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I grew up with long cold winters, and saw a lot of remarkably transparent ice formed by refreezing meltwater, both in puddles and ponds, and in large icicles. I'd always thought about making optical elements but never tried, as I knew getting a good surface figure would be quite a lot of work.

After clicking through links in this answer to the question Are there any natural materials that can be used as a magnifying lens (or to craft one)? I came upon the images below, which have rekindled my interest.

However I'm currently near the Tropic of Cancer and far from any "Winter Wondernalds".

So I'd like to ask if anyone has ever tried to build a simple, low magnification telescope from ice or if there are any references to such an attempt.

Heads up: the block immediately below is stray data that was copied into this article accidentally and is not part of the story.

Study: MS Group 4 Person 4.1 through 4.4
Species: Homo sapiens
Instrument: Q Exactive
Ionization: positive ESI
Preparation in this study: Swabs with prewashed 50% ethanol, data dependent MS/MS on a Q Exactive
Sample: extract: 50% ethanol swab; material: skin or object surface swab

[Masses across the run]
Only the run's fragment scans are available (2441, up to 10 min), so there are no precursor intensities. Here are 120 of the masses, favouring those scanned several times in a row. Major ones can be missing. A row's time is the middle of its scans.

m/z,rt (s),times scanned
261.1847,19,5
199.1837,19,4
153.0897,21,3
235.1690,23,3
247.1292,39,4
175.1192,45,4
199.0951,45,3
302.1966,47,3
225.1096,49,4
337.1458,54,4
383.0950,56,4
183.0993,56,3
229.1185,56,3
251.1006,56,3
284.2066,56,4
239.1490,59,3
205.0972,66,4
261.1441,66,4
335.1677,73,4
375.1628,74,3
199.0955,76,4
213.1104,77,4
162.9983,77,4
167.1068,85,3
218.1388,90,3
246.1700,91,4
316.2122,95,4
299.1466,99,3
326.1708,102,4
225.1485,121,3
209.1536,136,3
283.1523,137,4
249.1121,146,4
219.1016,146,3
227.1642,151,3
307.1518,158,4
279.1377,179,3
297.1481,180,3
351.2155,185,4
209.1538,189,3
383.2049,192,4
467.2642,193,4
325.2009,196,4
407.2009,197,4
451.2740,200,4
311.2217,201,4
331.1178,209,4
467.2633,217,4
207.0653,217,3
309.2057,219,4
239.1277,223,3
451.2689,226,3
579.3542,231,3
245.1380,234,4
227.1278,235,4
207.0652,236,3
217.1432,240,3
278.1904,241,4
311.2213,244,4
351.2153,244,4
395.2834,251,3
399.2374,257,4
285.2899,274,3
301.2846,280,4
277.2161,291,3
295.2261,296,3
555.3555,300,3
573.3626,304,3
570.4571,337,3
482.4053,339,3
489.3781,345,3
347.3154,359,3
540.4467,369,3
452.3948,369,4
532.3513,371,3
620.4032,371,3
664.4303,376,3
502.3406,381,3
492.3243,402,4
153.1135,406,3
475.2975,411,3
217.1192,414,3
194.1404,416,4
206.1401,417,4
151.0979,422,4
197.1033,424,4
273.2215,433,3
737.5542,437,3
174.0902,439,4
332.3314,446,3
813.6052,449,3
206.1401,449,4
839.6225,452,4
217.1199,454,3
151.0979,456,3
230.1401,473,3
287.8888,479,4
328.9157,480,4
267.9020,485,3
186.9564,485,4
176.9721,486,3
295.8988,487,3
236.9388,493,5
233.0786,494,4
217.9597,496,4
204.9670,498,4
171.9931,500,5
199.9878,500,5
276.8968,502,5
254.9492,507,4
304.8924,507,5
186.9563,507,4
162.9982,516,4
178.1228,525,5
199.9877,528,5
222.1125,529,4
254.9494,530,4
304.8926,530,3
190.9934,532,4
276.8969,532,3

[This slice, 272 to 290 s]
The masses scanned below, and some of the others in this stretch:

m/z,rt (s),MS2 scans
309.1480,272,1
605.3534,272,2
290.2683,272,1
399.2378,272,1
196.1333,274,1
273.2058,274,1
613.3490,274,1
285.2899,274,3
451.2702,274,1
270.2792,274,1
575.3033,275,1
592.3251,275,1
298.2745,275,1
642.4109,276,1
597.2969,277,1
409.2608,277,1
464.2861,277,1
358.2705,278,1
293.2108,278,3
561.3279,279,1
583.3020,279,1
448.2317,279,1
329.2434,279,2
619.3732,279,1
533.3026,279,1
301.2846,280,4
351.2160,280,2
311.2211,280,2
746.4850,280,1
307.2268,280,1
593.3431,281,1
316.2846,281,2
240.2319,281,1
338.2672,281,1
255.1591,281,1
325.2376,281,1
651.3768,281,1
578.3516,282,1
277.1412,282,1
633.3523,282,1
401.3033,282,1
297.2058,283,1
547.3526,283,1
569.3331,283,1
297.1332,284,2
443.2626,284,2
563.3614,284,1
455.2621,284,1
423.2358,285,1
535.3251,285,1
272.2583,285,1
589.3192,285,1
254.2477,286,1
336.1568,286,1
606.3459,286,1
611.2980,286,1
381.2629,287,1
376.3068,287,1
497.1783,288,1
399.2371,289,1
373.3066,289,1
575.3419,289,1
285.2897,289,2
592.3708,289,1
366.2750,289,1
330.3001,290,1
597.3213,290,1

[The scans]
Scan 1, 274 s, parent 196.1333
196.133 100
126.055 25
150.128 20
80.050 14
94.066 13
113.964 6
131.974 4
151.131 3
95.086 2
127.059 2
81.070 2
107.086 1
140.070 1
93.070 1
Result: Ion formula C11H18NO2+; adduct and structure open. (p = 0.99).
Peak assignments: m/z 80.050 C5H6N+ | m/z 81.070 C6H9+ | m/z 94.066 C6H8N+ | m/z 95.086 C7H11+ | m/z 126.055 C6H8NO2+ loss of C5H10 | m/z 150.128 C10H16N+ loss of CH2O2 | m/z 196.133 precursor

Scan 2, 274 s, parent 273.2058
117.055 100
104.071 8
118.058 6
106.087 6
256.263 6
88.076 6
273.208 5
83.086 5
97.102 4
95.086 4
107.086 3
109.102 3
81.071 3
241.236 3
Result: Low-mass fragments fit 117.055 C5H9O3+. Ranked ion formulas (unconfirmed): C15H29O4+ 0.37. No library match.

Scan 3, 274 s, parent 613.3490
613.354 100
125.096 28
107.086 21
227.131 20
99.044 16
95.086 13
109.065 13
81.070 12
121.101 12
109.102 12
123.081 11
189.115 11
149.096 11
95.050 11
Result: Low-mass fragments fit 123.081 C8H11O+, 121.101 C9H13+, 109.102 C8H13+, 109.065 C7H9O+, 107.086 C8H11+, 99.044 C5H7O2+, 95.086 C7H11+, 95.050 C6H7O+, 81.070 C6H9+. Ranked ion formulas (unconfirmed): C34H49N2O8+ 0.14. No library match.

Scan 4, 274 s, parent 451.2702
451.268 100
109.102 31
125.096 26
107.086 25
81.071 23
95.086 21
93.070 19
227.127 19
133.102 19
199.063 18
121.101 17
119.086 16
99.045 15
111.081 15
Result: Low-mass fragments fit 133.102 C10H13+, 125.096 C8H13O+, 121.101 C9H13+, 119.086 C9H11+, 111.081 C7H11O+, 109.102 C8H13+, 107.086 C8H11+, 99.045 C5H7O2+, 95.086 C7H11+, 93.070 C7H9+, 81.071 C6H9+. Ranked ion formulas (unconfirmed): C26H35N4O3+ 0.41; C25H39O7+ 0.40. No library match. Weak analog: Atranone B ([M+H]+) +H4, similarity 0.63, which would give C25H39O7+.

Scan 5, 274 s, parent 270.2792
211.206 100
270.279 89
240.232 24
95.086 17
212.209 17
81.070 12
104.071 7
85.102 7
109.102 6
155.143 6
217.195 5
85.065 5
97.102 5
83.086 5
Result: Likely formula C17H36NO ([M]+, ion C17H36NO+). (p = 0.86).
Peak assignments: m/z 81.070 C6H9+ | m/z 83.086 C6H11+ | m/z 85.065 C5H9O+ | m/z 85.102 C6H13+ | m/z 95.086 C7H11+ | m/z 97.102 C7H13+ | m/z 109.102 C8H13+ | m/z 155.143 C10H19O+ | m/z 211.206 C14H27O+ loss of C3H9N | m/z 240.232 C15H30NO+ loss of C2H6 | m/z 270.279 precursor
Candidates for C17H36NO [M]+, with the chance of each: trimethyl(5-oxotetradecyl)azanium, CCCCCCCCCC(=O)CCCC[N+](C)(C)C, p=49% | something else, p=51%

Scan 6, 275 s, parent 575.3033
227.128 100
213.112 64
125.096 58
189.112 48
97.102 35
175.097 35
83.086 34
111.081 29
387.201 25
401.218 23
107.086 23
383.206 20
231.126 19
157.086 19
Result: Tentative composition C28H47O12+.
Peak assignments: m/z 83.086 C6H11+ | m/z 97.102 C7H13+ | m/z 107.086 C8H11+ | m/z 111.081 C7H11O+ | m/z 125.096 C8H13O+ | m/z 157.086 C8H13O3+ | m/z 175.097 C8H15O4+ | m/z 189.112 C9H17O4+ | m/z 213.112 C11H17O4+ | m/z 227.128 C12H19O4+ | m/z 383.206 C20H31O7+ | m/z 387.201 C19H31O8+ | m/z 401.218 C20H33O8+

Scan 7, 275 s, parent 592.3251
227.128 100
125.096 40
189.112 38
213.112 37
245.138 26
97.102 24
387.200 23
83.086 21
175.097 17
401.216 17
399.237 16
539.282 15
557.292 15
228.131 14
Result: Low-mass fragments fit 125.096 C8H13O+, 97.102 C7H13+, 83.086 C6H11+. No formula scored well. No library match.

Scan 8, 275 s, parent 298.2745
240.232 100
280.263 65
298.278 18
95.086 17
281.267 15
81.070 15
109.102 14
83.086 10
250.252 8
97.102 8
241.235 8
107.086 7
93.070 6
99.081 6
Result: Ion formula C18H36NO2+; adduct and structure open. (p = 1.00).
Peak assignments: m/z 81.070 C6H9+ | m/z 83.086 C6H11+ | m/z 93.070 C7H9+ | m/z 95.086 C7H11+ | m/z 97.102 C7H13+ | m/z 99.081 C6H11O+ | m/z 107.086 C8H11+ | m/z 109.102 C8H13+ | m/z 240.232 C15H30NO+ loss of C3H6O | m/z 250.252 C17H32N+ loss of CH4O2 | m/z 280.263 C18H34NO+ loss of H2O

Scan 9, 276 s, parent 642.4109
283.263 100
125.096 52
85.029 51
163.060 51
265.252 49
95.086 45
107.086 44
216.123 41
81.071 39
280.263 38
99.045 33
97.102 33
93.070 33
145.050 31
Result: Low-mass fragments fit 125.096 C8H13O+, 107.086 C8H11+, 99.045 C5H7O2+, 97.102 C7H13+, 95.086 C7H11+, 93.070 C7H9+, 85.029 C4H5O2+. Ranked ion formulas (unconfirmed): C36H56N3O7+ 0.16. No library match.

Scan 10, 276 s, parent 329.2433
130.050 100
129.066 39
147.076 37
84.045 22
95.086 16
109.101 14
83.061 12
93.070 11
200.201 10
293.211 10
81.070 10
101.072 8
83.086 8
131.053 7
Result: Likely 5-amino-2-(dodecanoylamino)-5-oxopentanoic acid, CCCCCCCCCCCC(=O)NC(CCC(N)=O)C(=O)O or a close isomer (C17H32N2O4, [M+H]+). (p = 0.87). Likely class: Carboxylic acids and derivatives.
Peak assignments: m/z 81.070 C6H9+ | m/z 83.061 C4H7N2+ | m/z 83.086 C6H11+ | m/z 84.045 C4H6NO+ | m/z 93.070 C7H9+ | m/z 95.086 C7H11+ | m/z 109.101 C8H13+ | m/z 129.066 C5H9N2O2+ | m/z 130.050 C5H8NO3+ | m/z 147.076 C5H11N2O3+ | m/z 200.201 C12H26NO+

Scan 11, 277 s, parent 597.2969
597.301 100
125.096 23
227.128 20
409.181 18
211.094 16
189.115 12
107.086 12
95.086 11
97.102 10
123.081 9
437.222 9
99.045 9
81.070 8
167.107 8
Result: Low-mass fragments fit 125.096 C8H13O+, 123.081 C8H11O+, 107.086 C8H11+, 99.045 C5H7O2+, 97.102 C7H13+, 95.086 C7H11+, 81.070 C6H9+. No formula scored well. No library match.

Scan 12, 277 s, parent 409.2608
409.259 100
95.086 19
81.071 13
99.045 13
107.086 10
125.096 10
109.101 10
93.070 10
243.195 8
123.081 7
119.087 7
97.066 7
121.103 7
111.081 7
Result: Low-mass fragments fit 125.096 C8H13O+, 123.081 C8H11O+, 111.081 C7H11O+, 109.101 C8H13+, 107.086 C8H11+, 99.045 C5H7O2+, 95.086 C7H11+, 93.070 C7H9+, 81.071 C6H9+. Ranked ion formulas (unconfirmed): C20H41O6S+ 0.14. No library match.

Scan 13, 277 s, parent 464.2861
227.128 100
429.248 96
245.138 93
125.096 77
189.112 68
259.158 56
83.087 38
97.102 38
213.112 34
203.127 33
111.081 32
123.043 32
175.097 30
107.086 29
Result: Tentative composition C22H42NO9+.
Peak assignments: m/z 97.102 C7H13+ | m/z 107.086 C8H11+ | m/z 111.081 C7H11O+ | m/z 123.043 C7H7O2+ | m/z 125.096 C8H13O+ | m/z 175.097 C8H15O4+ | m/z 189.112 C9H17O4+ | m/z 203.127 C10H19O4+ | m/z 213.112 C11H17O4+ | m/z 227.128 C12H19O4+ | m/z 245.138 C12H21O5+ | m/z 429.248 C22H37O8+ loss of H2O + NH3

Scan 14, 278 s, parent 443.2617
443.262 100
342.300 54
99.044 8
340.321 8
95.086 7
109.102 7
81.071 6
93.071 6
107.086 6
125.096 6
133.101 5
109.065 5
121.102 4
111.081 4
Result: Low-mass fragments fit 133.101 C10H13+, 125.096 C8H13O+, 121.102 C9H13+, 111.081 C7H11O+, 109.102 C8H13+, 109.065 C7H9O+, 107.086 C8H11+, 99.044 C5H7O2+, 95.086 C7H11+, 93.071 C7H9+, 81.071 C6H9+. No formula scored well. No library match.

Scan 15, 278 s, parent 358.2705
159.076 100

I don't care if it's a front-surface reflector for the Sun or a refractor for astronomical or terrestrial viewing. I'd just enjoy seeing any, even slightly successful attempt at getting some optical magnification from surfaces produced in ice. Conventional eyepieces would be fine, as would projection on a piece of paper.


Some related imagery to "get the ball rolling":

From http://wildwoodsurvival.com/survival/fire/ice/ist.html also see Fire from Ice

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From http://wildwoodsurvival.com/survival/fire/ice/istmake.html

enter image description here enter image description here enter image description here enter image description here enter image description here enter image description here